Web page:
What Are Actuals?
The term "actuals" refers to the homogeneous commodities that are the underlying basis for futures trading. Actuals can be any commodity, but some commonly traded commodities include crude oil, heating oil, natural gas, gold, copper, silver, platinum, wheat, corn, and soy.
The actuals making up the most liquid contracts see seasonal shifts based on their real-world production schedules, particularly with agricultural products. Actuals are also referred to as the cash commodity, the underlying, the reference commodity, or the underlying reference commodity.
In accounting, actuals refer to how much revenue an account has actually generated.
- Actuals are the underlying commodities that have been standardized for futures contracts.
- Actuals can be any commodity, but some commonly traded commodities include crude oil, heating oil, natural gas, gold, copper, silver, platinum, wheat, corn, and soy.
- The actuals are what is actually delivered at a derivative contract's expiration to the long.
- Because they have been homogenized to a certain extent, the quality and quantity of the underlying asset received will be known in advance.
- In accounting, actuals are the recorded revenues and expenditures at a given point in time (as compared to a budget, which is only an estimate of revenues and expenditures).
How Actuals Work
Actuals are the goods that are being traded in futures contracts. In the futures market, two parties enter into an exchange-traded contract in which one party agrees to deliver a set quantity and quality of the underlying commodity; the other party agrees to purchase the commodity. The physical delivery of the actuals can be avoided through cash settlement and the parties in the contract can sell their positions before delivery.
Manufacturers, refineries, processors, and other users of the raw materials and commodities traded on the futures market typically enter into contracts with the intention of taking delivery of the actuals to ensure they have sufficient stocks on hand to keep operating. This means they want the barrels of crude, the bushels of wheat, and the pounds of meat for the purpose of refining, feeding, processing, and so on. These buyers who are also end-users of the actuals may use the cash settlement version of the contract purely to hedge contracts they have in the non-exchange-traded physical market.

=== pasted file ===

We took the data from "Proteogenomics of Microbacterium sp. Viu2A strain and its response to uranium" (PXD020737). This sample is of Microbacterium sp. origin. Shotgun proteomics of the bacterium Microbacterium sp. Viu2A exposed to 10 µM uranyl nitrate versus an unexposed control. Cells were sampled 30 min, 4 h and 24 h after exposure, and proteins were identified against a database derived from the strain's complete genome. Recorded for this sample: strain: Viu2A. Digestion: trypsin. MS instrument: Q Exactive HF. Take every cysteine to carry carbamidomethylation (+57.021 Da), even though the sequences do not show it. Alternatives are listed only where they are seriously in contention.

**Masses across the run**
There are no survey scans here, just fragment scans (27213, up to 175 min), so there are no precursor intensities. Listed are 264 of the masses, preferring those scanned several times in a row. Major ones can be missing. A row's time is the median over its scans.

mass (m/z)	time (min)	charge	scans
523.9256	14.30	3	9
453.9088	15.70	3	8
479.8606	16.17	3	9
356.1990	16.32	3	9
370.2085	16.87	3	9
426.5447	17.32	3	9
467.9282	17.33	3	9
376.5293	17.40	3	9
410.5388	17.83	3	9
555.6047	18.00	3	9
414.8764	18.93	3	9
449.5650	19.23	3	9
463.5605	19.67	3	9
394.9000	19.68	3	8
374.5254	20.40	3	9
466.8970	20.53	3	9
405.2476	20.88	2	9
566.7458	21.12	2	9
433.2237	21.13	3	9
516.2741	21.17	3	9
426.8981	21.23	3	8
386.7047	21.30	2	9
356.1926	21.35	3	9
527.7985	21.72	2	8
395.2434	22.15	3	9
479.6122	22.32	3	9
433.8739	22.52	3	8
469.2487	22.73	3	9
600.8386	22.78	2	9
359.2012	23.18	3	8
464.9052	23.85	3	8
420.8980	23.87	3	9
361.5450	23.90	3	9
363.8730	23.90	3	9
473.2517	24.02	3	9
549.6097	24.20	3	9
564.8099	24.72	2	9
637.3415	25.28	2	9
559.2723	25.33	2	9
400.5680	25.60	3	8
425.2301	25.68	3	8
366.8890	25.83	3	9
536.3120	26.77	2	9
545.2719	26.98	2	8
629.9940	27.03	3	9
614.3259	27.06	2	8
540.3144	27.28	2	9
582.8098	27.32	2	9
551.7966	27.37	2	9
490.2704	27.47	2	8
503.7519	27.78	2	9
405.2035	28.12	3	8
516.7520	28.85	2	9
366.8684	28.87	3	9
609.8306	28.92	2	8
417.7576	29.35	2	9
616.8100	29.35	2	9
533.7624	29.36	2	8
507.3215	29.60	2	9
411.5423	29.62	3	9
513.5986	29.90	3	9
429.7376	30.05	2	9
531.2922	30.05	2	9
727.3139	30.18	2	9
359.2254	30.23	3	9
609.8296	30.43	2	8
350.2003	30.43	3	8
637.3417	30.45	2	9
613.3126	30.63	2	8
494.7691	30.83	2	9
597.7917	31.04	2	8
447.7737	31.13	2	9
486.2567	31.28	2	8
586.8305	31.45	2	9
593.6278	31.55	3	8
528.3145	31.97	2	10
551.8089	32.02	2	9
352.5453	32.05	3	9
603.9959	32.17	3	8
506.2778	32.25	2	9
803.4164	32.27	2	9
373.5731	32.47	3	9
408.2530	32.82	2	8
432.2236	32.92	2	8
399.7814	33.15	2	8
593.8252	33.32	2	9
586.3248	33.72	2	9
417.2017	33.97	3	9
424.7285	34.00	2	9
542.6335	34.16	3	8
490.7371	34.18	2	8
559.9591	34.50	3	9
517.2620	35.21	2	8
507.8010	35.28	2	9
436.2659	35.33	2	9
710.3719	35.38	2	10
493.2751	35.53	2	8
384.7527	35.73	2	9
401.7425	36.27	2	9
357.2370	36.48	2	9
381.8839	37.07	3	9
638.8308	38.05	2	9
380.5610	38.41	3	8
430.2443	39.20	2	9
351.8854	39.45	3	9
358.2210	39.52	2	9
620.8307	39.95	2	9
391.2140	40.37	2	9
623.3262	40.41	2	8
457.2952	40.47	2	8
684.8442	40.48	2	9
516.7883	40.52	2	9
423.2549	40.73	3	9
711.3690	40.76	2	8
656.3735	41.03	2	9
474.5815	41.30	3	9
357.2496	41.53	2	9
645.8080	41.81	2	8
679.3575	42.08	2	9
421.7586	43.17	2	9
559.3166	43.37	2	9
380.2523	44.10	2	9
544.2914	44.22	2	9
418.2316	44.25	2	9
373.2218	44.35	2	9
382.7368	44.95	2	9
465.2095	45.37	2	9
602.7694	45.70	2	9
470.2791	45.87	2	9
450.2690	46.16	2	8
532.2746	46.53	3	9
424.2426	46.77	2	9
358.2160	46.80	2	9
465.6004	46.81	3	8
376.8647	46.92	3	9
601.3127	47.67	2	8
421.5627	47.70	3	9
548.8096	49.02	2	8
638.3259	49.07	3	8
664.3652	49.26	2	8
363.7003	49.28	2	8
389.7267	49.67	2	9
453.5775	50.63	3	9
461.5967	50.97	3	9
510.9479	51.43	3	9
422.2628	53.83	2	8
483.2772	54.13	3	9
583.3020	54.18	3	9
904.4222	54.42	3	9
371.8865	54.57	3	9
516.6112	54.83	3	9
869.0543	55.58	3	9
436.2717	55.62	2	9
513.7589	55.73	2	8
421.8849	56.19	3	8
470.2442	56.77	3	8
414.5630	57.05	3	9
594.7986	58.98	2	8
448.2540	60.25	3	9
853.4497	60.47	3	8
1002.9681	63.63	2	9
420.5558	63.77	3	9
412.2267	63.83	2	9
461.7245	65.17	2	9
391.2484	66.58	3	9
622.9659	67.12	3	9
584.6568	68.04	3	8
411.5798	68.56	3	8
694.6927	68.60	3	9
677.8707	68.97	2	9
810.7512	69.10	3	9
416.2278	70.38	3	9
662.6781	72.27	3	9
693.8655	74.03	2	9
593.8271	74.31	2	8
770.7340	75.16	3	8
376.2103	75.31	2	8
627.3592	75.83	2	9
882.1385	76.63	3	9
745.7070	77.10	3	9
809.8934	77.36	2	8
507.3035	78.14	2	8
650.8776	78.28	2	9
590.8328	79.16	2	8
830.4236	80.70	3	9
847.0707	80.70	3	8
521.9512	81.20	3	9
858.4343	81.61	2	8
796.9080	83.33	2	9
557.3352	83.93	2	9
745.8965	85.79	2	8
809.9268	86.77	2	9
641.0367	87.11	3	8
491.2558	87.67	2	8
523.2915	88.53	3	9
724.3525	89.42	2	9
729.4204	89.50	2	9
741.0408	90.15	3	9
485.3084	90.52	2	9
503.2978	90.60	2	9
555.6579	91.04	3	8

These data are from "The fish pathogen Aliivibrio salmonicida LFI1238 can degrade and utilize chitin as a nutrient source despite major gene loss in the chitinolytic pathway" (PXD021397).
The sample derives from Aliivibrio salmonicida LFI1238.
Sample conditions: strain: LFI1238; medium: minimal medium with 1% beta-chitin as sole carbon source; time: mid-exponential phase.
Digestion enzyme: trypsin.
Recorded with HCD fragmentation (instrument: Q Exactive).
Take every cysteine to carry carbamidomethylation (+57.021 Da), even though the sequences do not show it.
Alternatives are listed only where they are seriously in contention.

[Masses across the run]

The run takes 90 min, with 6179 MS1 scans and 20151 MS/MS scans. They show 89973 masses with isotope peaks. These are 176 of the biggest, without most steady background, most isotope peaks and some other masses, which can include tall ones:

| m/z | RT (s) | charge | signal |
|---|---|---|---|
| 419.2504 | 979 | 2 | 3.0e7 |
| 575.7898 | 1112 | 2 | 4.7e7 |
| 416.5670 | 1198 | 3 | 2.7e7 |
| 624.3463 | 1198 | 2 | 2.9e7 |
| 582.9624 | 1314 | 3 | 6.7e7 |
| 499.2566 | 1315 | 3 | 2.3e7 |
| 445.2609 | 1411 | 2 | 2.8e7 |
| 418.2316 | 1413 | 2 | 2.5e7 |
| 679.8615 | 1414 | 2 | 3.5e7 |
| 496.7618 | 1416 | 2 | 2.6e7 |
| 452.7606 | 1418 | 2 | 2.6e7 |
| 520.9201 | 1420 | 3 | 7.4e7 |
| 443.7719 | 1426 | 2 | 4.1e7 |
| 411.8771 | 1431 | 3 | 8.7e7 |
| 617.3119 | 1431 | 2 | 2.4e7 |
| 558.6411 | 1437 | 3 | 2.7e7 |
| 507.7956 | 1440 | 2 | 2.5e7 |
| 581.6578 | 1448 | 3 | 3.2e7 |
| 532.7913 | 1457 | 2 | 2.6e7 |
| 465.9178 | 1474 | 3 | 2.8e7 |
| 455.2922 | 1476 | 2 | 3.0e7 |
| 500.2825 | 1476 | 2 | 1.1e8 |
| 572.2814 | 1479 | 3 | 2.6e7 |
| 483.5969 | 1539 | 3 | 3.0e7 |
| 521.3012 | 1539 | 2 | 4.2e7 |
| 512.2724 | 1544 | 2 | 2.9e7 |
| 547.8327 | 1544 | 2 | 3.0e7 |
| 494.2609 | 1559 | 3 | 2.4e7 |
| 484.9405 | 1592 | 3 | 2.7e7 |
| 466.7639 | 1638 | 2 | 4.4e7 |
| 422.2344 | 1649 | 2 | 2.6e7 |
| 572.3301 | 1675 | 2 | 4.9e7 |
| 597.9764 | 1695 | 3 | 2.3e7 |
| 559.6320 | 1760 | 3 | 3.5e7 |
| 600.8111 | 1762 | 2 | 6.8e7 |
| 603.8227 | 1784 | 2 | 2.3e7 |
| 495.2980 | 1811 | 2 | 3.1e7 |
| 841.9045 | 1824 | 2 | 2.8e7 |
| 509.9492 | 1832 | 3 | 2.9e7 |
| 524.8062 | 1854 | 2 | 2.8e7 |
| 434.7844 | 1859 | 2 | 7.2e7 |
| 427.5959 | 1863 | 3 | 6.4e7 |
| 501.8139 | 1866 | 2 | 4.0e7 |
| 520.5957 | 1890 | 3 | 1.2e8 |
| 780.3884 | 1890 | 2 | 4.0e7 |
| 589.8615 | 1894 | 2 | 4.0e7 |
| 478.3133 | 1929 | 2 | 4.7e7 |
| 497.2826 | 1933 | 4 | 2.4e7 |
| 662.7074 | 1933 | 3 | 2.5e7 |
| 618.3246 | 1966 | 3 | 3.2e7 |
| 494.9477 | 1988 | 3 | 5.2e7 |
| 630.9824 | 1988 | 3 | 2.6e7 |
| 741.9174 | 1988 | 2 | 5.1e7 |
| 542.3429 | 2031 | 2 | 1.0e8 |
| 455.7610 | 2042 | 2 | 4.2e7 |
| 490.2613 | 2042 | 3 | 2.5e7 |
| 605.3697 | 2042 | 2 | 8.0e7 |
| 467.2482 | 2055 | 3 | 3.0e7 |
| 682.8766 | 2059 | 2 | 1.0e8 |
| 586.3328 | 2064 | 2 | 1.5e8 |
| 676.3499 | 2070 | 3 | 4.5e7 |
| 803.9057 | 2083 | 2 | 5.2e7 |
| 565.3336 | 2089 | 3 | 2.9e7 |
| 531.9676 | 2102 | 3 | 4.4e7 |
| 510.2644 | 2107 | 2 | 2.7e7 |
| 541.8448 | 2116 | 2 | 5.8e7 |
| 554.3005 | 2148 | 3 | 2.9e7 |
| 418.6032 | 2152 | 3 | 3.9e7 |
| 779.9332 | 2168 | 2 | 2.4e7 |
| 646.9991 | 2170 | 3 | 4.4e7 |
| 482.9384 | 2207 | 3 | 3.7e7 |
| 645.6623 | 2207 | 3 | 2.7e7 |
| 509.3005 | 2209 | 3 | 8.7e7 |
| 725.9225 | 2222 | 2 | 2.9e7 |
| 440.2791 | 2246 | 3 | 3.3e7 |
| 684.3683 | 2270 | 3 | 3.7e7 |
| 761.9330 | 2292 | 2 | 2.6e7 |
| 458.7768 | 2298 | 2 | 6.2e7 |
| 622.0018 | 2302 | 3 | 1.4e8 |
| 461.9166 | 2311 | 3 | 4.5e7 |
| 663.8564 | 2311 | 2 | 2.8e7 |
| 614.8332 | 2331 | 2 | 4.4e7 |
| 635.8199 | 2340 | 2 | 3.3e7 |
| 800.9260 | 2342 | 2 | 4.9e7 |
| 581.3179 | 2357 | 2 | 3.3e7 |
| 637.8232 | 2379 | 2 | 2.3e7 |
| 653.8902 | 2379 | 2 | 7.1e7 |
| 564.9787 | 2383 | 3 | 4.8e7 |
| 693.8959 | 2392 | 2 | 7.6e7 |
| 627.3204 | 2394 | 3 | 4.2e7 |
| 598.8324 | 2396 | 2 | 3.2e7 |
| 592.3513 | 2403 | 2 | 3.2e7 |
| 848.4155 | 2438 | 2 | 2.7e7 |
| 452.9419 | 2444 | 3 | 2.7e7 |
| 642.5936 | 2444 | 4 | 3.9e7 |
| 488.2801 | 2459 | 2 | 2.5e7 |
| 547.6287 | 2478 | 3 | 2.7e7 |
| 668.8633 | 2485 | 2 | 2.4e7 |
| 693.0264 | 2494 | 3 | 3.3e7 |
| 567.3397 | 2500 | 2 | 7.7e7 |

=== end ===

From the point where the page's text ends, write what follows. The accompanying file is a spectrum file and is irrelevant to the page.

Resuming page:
Of course, there are also speculators, investors, and proprietary traders in the futures market who have no intention of taking delivery of the actuals. These market actors are only interested in the actuals because of the historical, seasonal, and current pricing trends they are hoping to profit off of through the trade.
The contracts that speculators, investors, and traders trade are no different in their market function from the ones traded by entities with the intention to use the actuals involved. The delivery mechanism in the futures market makes certain all the contracts converge on a fair market price and that pricing risks are parceled out to those who want it, regardless of buyer intent.
Physical Market vs. Commodities Futures Market
Actuals are, of course, traded in the physical, or spot market, as well as the futures market. In the physical market, two parties enter into a private agreement to exchange the commodity for cash or another commodity, and delivery almost always occurs. In fact, any failure to deliver is usually a breach of contract that opens up legal liability.
The actuals trade in the physical market is essentially a signed purchasing contract where the product amount is specified to ensure both parties are clear. A contract for actuals in the physical market is unlikely to change hands and it often contains more conditions as to the grade and quality of the actuals compared to a futures market contract.
Actuals vs. Budget
In accounting, the term actuals has a different meaning. Whereas a budget refers to an estimate of revenues and expenses for an account for a fiscal year, the actuals reflect how much revenue an account has actually generated or how much money an account has paid out in expenditures at a given point in time during a fiscal year. While it is expected that there will be a little variance in a budget, when a company's actuals deviate immensely from its budget, this can be a bad sign.